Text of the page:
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my experience with rapid detox under anesthesia

Discussion in 'Opiate addiction' started by mortysmate, May 1, 2009.

  1. mortysmate

    mortysmate Newbie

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    for those of you trying to get off an opiate dependency, i want to share my story. I spent about eight years addicted to Vicodin, then Oxycontin, suboxone etc. I would chart out a tapering schedule and go through misery until it became unbearable, then use again. I had hidden this from my wife, who thought i just kept getting bad flu every few months. one day she found my pills.Many of them were pre-crushed so i could snort them, so i couldnt pretend they were just antidepressants![​IMG] The next day we were in a meeting with a rapid detox institute in LA. A few days later i left their hospital facility clean!! i had spent years trying to rid myself of this horrible dependency, and they did it like magic. I do not work for them but am a former patient and, if youre ready to reclaim your life, i suggest you give them a call..From what i understand they have the highest sucess rate of getting people clean from prescription drugs ( opiates). I have heard various reports of them, and some i admit i look at with extreme suspicion, having undergone their therapy. As far as the process itself, i think they basically induce two weeks of withdrawals while you sleep. It took a little while longer for my regularity to sort itself out, but that was heaven compared to the almost monthly cycle of withdrawals i had. I dont know all the medical stuff or insurance/cost ( my wife did it) so if youre interested call. They treated me compassionately and with respect i felt i didnt deserve. I just want to put this out there so people can make an informed choice if they want to get off opiates. i will be happy to answer any questions people may have, i know this sounds like an advert but i really just hope that if i help even just one person to quit their dependency, i really may have helped save a life:crazy
     
    Last edited by a moderator: May 1, 2009
  2. ex-junkie

    ex-junkie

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    swim is assuming the rapid detox was using naltrexone yeah?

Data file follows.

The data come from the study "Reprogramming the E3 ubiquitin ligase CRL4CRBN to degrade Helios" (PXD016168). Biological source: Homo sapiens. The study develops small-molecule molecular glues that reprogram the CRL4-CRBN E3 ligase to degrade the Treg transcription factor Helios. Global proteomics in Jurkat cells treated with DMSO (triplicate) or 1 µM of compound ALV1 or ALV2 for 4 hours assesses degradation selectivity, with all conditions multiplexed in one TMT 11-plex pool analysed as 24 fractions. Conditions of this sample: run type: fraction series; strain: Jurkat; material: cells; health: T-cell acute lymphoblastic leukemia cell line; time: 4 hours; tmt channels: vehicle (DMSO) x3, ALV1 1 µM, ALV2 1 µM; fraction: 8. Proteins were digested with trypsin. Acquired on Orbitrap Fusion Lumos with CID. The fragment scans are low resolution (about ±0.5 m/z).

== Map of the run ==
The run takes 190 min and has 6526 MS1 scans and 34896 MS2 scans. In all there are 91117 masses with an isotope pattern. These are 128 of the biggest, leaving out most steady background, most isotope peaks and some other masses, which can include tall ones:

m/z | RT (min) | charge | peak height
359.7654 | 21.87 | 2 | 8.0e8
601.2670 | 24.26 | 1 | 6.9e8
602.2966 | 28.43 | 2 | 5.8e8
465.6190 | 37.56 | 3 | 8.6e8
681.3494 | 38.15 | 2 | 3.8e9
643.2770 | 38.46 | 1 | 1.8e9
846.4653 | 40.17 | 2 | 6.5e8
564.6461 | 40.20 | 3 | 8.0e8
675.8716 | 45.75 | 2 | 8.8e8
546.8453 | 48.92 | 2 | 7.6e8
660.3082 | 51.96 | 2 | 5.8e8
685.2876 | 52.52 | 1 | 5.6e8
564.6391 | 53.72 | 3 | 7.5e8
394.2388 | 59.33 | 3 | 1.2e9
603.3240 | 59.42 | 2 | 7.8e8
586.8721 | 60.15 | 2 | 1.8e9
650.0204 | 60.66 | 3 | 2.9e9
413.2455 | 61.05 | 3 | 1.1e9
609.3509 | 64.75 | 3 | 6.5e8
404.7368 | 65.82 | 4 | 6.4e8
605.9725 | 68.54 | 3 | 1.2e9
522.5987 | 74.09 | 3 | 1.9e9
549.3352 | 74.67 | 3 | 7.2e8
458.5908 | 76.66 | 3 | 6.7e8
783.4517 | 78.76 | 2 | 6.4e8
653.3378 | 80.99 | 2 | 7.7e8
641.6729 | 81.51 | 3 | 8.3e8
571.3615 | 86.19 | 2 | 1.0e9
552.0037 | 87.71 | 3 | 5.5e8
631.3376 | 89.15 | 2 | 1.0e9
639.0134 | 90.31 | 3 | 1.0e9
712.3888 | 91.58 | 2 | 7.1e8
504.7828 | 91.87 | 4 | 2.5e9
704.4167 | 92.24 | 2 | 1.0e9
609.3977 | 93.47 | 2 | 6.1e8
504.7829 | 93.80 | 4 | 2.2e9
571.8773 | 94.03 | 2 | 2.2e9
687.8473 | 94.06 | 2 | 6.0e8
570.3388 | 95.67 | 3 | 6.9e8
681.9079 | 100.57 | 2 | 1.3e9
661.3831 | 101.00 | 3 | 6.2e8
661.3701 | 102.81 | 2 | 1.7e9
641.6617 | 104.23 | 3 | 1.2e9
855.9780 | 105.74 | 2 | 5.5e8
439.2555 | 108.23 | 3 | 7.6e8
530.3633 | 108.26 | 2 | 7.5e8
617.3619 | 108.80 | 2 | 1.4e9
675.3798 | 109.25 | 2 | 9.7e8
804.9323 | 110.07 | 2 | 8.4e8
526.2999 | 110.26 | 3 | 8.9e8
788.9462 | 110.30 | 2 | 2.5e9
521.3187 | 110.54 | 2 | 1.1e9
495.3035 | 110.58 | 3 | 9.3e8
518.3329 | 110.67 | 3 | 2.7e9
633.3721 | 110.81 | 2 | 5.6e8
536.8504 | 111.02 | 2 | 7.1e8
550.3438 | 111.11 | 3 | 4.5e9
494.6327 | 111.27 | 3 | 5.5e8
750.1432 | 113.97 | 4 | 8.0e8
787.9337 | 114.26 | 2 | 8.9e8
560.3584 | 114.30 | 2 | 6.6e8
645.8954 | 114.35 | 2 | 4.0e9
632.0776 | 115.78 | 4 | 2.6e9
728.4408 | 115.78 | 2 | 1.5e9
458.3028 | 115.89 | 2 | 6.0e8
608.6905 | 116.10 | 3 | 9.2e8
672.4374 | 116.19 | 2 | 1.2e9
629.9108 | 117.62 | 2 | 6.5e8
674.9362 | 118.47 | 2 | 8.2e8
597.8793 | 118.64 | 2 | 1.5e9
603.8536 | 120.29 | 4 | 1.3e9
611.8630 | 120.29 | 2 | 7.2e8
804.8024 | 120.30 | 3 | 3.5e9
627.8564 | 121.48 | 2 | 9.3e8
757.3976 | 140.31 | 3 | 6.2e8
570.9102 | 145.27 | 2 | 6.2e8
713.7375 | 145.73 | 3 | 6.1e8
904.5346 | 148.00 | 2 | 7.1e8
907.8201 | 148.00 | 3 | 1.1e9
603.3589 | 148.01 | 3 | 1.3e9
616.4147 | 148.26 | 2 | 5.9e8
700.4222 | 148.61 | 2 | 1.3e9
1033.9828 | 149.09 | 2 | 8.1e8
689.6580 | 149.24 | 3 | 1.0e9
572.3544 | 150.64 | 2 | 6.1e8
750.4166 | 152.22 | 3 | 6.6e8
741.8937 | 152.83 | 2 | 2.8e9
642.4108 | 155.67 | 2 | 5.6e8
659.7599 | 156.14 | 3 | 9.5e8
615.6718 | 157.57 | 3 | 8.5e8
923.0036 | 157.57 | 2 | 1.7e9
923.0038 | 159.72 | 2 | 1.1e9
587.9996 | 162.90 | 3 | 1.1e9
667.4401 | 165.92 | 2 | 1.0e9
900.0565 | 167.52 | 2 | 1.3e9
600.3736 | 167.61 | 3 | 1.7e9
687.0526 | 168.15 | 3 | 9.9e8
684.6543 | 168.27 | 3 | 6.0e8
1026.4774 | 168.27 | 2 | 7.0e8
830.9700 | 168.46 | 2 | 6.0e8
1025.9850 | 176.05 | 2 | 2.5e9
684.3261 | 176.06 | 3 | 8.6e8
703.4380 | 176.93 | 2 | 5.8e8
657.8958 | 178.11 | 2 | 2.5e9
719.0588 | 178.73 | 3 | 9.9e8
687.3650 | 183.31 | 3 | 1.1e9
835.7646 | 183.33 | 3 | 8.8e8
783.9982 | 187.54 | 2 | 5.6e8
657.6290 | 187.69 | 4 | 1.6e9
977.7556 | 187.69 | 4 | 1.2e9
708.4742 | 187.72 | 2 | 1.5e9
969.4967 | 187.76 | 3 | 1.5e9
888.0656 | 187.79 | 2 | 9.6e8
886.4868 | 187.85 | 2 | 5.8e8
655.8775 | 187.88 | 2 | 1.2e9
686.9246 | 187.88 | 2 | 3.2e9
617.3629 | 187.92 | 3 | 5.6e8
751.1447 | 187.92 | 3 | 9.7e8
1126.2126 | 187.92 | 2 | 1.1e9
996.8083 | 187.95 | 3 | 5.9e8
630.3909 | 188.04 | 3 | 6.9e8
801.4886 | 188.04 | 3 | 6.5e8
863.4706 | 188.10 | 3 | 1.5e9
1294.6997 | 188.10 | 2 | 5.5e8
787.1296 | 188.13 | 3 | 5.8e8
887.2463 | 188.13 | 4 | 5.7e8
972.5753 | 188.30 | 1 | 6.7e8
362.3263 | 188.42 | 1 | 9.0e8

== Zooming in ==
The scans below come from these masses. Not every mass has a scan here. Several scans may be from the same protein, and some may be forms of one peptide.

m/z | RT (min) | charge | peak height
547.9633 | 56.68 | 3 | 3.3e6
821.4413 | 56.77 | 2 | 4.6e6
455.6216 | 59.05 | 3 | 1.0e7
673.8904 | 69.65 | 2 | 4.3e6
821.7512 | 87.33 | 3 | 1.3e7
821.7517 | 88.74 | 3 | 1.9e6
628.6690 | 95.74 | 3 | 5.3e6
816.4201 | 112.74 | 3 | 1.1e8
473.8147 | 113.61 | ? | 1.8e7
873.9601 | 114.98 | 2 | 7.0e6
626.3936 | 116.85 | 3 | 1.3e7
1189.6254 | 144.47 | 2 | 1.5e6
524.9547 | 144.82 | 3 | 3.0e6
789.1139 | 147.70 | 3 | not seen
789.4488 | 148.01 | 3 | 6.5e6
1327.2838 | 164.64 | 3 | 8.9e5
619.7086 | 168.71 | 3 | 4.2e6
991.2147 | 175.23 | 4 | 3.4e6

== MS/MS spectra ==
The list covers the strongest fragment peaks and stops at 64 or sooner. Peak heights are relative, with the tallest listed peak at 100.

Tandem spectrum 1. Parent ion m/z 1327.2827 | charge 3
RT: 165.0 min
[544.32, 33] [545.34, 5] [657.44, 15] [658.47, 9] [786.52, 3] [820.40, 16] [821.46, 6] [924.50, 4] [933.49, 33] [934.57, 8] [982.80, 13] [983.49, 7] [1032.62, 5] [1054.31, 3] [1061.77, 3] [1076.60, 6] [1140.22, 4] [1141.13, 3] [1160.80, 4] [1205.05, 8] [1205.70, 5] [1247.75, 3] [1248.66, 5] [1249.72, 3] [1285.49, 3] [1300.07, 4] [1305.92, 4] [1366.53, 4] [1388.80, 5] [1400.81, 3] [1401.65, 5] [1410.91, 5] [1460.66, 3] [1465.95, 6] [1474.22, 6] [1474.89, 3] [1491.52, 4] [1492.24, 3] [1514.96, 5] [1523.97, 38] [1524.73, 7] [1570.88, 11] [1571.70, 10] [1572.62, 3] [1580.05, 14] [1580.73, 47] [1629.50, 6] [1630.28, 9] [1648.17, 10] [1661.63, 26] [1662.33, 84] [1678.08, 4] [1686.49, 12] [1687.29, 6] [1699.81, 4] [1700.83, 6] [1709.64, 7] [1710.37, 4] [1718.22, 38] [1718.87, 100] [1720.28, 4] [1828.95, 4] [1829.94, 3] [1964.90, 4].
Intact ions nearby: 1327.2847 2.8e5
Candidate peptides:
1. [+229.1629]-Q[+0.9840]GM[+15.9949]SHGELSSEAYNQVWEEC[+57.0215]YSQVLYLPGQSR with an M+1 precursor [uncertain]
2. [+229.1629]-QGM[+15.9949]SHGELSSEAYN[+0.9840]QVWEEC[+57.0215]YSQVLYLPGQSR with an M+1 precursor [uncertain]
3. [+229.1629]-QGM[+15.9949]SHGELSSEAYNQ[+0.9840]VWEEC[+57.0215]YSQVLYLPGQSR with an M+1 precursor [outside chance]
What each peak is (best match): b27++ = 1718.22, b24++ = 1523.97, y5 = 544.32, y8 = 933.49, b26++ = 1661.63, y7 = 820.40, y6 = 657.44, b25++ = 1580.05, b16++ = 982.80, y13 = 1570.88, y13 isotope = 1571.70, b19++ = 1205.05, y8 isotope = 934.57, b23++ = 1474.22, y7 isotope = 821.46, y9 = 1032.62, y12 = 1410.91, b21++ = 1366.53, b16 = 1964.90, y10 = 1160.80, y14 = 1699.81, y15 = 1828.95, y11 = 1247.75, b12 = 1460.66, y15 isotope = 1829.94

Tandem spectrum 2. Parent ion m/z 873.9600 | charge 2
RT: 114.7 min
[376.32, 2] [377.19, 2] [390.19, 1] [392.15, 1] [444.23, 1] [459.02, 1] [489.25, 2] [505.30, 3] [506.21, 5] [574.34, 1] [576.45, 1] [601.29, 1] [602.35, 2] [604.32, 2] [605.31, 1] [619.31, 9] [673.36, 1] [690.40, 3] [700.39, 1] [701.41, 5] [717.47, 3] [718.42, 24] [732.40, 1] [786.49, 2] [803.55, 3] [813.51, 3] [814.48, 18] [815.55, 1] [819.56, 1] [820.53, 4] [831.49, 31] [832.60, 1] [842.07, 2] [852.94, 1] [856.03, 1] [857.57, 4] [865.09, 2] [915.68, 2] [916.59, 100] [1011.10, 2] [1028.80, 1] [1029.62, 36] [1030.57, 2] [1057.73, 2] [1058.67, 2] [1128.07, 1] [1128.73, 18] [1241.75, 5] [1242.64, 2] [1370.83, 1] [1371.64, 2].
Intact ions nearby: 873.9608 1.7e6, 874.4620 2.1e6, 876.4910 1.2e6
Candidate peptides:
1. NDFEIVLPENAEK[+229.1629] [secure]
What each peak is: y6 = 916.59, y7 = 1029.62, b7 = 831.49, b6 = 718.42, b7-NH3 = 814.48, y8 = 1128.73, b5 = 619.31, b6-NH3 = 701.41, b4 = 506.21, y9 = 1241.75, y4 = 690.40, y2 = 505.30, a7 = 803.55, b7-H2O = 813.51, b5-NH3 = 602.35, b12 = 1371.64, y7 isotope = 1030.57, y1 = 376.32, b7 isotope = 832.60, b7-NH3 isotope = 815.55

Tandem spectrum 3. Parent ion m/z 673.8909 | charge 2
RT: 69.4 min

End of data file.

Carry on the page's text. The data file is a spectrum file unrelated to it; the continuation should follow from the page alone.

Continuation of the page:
she has heard some absolute horror stories from other people who have gone through rapid detox, but over two weeks she supposes it wouldnt be such a dramatic shock to the system.

    what did they use to knock swiy out for two weeks? also could swiy please list any side effects upon waking if any?

    also is swiy taking oral naltrexone now?
     
  3. mortysmate

    mortysmate Newbie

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    hello!:)
    im not sure which drugs are used during the process, perhaps call them directly? as far as the horror stories goes, thats the main reason i felt the need to post. I too have seen some weird postings, and didnt have any of the supposed side effects. You are not actually under for a long time, perhaps a handfull of hours. My understanding is they induce about two weeks worth of withdrawal in that time, then you wake. I did feel kinda crappy for a few days, mainly weak with bowel problems ( and no- i didnt have to wear diapers as ive seen someone posting!?!:laugh:) I think it just took a while for my body to readjust to no opiates. Everyday i felt stronger and was back to normal pretty rapidly. To be honest it felt like one tenth of a percent compared to the withdrawals i had been having! I will be clean two years in July:applause: i am not taking anything now, i was on Revia for a while but stopped that ages ago..please post back if you have any other questions:thumbsup:
     
  4. ex-junkie

    ex-junkie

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    ah please refer to yourself as SWIM (someone who isnt me). makes life a little easier for the people who run the site/avoid incriminating yourself. people will address you as SWIY (someone who isnt you).

    swiy must of done the naltrexone rapid detox.

    swim doesnt have any questions regarding the process and she does not wish to call them directly.

    :p
     
  5. mortysmate

    mortysmate Newbie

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    thanks, im new and didnt understand..i thought you were just one of those people who likes referring to themselves in the third person..thats kinda funny if i wasnt so lame!:laugh:
     
  6. OhCasey

    OhCasey Palladium Member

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    I understand why youd be so eager to share your positive experience with everyone and congratulations on staying clean for so long but this is an international forum and these rapid detox places are all around the globe so theres no need to keep pushing his place in paticular. What would be very beneficial to people on this forum would be more details of your experience. I understand that it was two years ago but as many details about the substances you were on and the experience itself would be better than the name of the exact place you were treated.
     
  7. Ilsa

    Ilsa Platinum Member & Advisor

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    yes, swiy's incessant encouragement to call this place/these people without providing SPECIFIC details of swiy's own treatment is just odd and suspicious, to be honest.

    Not to be a bitch, but does swiy seriously expect anyone to beleive that swiy doesn't even KNOW what MEDS they were on, and really underwent this treatment without knowing what was being pumped into them?? and then swiy, knowing nothing of the "program" but that it allegedly works is going to recommend it to others? this is reckless, to swiy and to anyone to heeds swiy's endorsement of this vague treatment option.